This time there’s more story, maybe, and I hope that works. I hope the story pulls people along. I hope the parts that are supposed to be funny are actually funny. I hope the people who like those parts will also connect with the rest. I hope anyone who ferrets around for Gatsby references gets something out of it too.
I hope it’s good writing.
8. Whom do you most admire in the realm of writing and why?
Maybe Jessica Adams, for dreaming big with the War Child fundraising anthologies and pulling it off. She and her friends took commercial fiction and got it to raise $3m for really important work instead of the authors’ own pockets. Jessica in particular put a lot on hold for years for that. That’s something to admire.
To keep doing this job. To get better at it, every time if possible. To rack up a string of New York Times bestsellers plus commercially triumphant Oscar-winning film adaptations and lead a total rockstar life while being an excellent family man at the same time. That’s not too ambitious, is it?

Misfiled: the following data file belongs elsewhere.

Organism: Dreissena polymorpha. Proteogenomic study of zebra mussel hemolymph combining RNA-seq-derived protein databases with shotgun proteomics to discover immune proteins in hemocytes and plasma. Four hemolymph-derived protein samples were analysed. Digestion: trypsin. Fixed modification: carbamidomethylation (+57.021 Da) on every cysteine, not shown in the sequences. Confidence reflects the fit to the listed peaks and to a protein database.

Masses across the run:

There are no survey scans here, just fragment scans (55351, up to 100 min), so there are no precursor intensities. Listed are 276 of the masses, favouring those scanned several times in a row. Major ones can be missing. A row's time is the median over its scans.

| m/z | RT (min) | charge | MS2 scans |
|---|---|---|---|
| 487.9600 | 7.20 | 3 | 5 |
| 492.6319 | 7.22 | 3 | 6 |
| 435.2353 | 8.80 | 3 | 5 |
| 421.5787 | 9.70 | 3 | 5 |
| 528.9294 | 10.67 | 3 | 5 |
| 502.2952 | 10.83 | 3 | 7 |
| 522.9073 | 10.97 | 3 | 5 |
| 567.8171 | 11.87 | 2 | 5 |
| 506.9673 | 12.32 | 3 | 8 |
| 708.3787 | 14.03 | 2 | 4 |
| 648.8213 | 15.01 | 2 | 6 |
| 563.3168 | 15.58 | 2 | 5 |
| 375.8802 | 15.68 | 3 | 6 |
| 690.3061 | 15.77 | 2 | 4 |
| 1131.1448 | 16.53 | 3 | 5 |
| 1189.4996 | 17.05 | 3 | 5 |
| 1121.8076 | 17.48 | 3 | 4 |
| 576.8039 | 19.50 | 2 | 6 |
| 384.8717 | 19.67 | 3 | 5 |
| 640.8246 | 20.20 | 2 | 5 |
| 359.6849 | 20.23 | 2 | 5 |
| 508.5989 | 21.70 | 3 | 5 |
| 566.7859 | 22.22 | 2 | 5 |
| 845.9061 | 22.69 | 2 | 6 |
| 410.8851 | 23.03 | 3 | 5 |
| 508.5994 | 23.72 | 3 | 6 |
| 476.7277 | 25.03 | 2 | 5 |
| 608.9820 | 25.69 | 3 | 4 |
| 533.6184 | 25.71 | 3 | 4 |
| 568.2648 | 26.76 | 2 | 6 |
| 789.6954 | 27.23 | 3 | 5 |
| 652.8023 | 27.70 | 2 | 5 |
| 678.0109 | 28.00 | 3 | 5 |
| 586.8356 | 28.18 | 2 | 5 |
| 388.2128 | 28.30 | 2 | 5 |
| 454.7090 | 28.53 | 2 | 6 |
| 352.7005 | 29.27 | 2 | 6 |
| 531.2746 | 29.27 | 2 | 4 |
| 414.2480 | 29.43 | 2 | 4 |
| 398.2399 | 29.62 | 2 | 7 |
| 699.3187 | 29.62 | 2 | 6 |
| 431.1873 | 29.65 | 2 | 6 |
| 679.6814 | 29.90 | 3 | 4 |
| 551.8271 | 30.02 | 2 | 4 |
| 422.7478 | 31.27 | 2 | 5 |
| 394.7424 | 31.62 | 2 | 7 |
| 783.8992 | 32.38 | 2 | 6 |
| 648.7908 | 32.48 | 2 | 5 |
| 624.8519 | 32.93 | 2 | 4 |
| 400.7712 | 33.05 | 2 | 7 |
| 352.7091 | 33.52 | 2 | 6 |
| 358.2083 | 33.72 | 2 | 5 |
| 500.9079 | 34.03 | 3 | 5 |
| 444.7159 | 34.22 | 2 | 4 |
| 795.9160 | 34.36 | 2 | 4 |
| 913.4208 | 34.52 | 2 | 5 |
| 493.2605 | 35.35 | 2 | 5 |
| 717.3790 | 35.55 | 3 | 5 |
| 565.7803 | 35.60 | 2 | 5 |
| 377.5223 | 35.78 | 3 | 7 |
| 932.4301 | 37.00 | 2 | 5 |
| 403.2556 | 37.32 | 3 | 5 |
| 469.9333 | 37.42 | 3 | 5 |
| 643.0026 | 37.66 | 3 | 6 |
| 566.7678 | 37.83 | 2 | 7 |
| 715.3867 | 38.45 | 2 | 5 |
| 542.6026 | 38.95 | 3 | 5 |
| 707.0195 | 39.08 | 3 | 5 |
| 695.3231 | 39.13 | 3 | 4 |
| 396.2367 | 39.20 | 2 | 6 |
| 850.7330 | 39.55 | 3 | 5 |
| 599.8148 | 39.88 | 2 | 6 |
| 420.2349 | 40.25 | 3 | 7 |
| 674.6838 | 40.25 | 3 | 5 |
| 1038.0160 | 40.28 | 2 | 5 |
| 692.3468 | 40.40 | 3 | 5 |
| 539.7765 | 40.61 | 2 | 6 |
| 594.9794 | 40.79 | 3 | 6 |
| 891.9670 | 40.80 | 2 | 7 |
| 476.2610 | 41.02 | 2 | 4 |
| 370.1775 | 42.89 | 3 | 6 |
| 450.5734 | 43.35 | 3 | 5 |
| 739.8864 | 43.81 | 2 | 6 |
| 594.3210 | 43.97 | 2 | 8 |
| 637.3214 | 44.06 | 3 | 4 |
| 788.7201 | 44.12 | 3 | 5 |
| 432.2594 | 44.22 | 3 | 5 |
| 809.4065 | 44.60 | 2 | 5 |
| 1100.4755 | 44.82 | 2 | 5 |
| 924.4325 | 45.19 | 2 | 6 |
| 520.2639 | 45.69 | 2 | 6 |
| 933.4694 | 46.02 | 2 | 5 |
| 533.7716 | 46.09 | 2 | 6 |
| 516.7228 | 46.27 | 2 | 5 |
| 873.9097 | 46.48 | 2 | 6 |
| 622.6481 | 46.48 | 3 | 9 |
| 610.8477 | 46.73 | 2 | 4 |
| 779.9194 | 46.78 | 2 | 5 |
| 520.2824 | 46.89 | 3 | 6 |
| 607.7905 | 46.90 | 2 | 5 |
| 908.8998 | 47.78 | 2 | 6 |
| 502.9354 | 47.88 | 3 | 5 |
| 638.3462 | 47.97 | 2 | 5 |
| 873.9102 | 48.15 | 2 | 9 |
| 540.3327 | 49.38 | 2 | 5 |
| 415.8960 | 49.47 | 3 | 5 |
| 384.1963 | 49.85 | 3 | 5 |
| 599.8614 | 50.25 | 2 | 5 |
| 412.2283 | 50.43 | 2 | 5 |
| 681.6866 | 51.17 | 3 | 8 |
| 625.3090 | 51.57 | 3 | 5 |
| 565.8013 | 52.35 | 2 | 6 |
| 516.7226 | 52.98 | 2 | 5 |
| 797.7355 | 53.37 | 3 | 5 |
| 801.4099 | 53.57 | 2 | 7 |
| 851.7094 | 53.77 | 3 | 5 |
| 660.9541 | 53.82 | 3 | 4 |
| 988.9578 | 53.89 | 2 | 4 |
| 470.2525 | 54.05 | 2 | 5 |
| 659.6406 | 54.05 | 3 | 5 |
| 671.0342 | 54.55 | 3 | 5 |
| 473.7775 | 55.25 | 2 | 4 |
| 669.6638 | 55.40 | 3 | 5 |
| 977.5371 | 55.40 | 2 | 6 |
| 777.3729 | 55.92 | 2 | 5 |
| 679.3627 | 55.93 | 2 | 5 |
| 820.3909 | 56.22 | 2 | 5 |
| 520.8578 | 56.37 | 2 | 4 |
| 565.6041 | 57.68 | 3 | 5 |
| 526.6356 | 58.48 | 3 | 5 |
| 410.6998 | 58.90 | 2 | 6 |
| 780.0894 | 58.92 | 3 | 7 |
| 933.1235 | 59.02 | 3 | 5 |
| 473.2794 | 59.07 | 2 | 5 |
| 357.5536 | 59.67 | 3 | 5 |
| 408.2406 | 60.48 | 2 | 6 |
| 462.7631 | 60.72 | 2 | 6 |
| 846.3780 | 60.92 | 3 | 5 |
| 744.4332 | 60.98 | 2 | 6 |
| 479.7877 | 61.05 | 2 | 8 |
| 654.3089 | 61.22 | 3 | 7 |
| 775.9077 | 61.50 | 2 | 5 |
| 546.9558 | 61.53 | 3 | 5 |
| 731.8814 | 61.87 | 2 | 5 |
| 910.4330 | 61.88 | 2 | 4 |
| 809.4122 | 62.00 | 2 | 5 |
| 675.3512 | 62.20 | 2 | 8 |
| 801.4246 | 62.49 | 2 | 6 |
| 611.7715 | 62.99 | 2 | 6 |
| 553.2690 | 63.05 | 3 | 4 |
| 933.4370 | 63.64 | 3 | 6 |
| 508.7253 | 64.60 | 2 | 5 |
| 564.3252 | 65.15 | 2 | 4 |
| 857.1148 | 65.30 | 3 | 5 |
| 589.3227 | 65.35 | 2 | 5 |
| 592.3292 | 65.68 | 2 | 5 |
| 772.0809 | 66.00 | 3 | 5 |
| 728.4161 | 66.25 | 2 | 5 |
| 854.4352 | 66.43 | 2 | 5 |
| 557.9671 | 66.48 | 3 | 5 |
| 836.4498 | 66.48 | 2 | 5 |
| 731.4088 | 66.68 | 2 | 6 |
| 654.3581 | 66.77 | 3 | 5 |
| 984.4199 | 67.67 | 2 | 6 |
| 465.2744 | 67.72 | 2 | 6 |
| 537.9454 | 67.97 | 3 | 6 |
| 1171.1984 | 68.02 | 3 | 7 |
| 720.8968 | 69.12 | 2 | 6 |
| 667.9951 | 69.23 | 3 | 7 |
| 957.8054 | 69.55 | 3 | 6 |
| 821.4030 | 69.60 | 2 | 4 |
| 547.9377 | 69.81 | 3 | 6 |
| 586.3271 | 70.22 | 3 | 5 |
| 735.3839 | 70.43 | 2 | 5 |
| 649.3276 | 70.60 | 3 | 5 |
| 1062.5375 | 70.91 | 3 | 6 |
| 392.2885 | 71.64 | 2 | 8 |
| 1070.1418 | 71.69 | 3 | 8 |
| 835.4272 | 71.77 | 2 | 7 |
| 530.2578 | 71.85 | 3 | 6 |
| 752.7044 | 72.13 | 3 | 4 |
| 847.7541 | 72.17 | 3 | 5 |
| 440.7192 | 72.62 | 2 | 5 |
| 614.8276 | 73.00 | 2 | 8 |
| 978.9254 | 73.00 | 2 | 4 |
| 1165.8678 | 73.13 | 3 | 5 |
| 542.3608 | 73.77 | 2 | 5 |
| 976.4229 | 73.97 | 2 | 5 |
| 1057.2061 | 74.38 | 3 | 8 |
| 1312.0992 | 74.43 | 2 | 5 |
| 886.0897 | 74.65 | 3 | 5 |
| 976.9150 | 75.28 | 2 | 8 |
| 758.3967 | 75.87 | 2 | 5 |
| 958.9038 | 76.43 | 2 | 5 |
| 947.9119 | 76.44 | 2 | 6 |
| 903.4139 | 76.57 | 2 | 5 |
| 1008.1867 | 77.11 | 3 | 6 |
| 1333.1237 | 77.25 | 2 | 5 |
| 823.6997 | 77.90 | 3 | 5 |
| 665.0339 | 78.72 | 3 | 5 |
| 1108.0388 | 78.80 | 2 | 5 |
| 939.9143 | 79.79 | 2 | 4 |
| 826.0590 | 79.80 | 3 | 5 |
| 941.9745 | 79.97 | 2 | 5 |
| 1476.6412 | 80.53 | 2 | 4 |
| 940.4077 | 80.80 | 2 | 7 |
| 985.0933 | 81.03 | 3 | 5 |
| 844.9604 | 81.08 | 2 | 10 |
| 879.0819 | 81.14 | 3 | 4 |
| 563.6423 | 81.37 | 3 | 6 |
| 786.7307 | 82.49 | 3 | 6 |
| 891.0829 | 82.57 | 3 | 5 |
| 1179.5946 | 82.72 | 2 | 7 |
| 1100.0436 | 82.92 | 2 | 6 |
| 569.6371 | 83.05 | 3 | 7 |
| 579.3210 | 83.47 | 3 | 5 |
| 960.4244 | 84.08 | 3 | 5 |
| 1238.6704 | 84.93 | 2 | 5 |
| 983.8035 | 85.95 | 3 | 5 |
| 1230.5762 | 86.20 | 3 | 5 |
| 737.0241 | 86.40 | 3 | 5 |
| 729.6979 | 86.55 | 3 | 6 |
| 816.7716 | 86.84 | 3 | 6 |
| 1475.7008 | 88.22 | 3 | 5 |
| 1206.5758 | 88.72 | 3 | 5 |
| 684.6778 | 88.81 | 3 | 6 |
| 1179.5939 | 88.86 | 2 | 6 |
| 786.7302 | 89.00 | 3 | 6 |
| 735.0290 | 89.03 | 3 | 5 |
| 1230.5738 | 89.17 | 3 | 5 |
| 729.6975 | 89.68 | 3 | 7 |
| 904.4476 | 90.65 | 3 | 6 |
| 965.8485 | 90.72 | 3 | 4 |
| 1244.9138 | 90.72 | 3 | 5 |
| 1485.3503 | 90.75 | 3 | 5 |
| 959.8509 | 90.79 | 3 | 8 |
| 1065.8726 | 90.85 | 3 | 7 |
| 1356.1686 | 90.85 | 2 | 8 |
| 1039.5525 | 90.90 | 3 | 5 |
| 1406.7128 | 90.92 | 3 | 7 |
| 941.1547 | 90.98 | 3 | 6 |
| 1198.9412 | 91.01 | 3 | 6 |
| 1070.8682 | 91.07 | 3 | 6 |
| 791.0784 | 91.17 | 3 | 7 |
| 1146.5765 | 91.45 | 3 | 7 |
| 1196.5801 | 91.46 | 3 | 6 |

10. What advice do you give aspiring writers?
Honestly, this job is already a crapshoot and the industry is facing its biggest changes since 1450. You should only be pursuing this if you can’t talk yourself out of it. I’m not saying that negatively. I’m doing this job because, between 1978 and 1996, I couldn’t talk myself out of trying one more time. If you don’t want it badly, it’s really okay to do something else.